Read more on Beijing’s food scene in Top Foods To Try In Beijing.
Day Three: Drum Tower and Lama Temple
Start your day by getting to Nanluoguxiang Subway Station and leaving by Exit A and head down Nanluoguxiang alley. This is a long street made up of old and new architecture with various nearby hutongs. It is a great place to get your breakfast as there are lots of shops selling different types of food, I’d recommend trying some of the Moon, or Red Bean Cakes.
Make your way from Nanluoguxiang through the hutongs to the Drum and Bell Tower. These two towers standing opposite each other were the city’s ancient timekeepers for thousands of years, ringing out across the city to announce different parts of the day. Before modern times, these two towers dominated the skyline of Old Beijing and still offer panoramic views of Beijing, so are well worth the climb up their steep steps for the view!
After having left the Drum and Bell Towers, head to the nearby hutongs and alleyways for a bite to eat. There are plenty of restaurants hidden down these winding streets so go exploring! Once refreshed, start making your way to the Lama Temple.
The Lama Temple or the Yonghe Temple is a monastery of Tibetan Buddhist monks (or lamas). The lamas can still be seen moving around the temples today as it is still an active place of worship. It is a peaceful and tranquil place, full of beautifully ornate temples in vibrant colours. The Lama Temple was one of my favourite buildings in Beijing and I actually preferred it to the Forbidden City. It is worth taking your time here as there is a lot to take in, and the quiet from the hustle and bustle of the city outside is too good to not take advantage of. The best part of the whole monastery is the 18m tall statue of the Maitreya Buddha, which is so awe-inspiringly huge that it left me with my head back as far as it could go and mouth wide open. It’s gigantic! Unfortunately you can’t take photos of it, so you’ll just have to take my word on this one.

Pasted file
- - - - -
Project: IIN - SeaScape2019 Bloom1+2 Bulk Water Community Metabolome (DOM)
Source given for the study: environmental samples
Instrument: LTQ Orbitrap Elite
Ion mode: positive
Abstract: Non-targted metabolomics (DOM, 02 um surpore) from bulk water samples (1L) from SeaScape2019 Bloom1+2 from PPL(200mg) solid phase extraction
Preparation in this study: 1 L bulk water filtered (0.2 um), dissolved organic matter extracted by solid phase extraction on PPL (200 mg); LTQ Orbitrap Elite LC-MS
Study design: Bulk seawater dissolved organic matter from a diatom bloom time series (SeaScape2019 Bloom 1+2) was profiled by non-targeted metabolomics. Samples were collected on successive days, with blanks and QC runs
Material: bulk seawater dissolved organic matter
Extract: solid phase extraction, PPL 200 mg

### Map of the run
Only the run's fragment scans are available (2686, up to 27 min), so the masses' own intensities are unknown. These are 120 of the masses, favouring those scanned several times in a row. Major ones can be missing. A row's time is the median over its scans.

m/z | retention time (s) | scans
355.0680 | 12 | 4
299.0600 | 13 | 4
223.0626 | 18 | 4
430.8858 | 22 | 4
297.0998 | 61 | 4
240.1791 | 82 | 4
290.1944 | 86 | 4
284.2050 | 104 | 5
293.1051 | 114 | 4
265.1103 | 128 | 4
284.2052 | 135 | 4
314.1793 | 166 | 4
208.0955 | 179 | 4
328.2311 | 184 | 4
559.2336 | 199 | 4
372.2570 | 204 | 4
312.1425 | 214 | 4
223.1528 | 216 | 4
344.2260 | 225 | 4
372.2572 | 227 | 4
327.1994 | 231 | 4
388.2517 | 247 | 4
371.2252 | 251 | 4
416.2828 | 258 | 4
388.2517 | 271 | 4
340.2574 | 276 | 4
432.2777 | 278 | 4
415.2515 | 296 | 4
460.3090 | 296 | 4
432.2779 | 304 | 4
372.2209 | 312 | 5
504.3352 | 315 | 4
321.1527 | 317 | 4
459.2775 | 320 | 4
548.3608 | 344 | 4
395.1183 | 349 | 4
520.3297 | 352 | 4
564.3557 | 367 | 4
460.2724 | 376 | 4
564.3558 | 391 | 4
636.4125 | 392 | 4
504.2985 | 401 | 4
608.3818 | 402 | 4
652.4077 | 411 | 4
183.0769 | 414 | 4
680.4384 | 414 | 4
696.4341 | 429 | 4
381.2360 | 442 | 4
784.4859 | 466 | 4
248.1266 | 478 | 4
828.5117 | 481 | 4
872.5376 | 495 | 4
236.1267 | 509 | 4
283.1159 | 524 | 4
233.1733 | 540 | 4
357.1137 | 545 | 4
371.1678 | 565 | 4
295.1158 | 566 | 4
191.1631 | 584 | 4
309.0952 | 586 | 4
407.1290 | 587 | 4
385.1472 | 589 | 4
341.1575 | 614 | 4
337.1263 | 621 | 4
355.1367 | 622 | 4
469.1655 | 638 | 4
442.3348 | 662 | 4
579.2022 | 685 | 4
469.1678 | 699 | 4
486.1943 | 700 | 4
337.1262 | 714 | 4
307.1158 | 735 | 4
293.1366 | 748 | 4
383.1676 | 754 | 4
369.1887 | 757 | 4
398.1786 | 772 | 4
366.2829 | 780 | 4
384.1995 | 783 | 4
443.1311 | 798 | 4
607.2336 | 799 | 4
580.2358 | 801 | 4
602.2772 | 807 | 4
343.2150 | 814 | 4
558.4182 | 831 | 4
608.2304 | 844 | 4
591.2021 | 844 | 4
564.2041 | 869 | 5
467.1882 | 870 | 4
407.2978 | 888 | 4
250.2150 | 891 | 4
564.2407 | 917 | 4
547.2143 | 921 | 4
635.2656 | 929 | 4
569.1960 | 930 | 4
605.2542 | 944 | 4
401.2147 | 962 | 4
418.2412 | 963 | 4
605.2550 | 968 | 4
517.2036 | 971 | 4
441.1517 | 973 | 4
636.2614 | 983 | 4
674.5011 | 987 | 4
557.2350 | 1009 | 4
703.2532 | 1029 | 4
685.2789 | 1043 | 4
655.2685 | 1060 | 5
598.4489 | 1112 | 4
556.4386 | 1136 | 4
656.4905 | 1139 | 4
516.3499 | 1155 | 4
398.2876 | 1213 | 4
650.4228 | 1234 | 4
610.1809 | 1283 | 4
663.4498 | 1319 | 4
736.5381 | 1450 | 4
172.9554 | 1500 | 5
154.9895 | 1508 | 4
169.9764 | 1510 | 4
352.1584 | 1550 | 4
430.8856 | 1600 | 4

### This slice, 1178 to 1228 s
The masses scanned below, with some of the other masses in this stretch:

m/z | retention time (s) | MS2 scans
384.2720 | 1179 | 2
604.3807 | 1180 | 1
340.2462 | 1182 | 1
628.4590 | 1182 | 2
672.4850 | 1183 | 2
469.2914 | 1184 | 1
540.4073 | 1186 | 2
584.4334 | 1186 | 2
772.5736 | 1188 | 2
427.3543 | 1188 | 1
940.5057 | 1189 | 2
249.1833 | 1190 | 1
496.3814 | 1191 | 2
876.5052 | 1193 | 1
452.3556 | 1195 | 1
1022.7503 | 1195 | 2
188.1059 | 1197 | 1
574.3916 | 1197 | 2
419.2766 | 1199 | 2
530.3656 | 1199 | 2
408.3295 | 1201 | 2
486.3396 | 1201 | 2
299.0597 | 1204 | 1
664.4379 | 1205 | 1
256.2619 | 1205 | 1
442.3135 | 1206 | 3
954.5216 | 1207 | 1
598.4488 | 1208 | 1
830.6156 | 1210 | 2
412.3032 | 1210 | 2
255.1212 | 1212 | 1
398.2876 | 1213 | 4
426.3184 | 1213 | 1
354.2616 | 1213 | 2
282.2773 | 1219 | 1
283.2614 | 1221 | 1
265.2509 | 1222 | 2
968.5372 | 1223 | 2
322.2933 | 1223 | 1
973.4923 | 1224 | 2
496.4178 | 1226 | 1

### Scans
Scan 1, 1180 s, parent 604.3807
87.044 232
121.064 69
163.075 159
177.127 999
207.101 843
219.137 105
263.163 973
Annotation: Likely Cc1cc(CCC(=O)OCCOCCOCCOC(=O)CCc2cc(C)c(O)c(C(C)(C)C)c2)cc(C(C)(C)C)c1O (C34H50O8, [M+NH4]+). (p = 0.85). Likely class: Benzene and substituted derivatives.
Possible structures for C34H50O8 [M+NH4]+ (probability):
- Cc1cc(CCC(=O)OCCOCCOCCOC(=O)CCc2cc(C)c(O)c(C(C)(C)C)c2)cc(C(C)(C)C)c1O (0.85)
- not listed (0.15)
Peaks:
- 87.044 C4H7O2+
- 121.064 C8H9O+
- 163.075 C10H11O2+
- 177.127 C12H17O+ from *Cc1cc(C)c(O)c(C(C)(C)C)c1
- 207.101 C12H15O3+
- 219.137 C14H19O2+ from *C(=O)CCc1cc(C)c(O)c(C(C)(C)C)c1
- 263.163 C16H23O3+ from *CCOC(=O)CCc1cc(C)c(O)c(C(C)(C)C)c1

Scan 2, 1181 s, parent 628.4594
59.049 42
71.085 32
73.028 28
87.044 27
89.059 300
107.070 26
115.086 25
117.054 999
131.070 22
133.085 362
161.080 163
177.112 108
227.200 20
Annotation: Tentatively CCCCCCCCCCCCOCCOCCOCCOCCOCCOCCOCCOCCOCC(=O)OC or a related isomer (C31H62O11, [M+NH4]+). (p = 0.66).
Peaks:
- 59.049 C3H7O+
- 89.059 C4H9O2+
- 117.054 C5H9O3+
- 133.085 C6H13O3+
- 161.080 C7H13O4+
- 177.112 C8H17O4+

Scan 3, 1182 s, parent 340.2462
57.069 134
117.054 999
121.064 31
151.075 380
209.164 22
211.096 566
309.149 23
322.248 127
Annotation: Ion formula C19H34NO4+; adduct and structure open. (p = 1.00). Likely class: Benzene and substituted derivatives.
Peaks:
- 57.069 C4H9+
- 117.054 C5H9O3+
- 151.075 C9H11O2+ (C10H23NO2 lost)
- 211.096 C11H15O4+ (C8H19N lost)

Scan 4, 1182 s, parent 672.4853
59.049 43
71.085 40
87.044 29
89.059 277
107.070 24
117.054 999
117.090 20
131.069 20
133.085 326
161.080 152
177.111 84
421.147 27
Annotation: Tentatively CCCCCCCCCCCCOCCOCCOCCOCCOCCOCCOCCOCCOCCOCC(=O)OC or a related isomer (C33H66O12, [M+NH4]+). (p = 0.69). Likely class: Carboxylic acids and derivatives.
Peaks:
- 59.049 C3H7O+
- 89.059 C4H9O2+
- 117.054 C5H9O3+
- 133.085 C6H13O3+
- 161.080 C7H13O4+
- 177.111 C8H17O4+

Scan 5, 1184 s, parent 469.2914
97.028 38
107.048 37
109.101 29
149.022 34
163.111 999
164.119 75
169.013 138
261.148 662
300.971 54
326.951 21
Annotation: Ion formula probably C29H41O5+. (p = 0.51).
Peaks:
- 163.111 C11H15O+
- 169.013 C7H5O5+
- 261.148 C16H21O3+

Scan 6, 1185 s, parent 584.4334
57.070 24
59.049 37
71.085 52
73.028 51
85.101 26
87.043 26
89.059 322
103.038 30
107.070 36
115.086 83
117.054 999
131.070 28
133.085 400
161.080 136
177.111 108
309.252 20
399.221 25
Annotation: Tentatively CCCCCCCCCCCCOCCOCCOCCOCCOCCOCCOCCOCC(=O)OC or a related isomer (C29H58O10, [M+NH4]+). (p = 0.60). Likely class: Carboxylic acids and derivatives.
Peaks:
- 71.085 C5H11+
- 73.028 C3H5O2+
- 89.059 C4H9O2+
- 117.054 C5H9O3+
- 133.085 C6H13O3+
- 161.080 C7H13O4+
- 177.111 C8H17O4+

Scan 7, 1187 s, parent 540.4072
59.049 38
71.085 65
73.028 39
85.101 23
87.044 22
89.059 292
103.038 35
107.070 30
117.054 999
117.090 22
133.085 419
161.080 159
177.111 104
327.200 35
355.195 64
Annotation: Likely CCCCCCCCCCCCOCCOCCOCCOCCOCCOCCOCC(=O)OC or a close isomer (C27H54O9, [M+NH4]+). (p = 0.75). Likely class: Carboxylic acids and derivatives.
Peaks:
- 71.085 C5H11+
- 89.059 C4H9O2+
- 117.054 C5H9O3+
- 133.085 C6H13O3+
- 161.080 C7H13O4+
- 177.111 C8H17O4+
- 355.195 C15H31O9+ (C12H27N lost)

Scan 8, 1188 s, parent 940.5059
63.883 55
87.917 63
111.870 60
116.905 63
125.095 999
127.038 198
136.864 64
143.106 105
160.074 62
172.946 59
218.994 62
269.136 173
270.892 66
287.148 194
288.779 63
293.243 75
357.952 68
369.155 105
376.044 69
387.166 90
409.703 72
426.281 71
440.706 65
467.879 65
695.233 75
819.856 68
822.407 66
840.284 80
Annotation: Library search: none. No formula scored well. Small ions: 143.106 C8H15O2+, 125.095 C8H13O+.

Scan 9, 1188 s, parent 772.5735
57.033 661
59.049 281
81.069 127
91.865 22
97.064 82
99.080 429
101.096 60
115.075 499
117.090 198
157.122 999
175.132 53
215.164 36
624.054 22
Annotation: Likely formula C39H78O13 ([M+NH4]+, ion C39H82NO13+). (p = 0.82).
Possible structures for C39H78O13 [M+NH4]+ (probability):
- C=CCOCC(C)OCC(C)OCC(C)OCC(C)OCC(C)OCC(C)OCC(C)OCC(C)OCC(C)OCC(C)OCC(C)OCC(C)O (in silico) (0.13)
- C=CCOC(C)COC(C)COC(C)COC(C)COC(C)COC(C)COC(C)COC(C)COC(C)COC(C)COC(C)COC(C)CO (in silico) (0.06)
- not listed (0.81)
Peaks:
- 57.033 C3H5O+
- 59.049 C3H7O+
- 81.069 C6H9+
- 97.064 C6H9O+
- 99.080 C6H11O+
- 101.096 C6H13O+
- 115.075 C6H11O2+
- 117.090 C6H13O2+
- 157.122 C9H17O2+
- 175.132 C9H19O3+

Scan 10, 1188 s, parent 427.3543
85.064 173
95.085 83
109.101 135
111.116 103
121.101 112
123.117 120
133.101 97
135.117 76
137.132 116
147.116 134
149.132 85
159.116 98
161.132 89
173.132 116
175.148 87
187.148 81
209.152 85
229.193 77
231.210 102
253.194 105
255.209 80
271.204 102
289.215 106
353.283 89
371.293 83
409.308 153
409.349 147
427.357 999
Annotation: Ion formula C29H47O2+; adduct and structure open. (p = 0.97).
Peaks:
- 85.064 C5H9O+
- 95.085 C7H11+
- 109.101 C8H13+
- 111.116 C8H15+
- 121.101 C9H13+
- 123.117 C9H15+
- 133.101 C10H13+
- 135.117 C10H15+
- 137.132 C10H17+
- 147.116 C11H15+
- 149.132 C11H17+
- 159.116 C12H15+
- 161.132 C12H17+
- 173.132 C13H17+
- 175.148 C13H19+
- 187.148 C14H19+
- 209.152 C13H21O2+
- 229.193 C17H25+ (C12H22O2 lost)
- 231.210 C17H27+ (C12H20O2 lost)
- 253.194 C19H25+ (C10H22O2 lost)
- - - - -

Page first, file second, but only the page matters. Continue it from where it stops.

At the end of the day, why not try some of Beijing’s Zhájiàng noodles, a wheat noodle dish with vegetables and minced-pork in a smoky soybean paste sauce that is a classic Beijing delicacy.
Day Four: Summer Palace and Old Summer Palace
If you’re up early enough and near the hutongs, why not start your day by buying freshly made dumplings for breakfast from one of the street sellers, or some of the city’s variety of golden-toasted flatbreads. Although many of the places selling food along these winding streets look a little bit dodgy, the food is amazing and well worth sampling.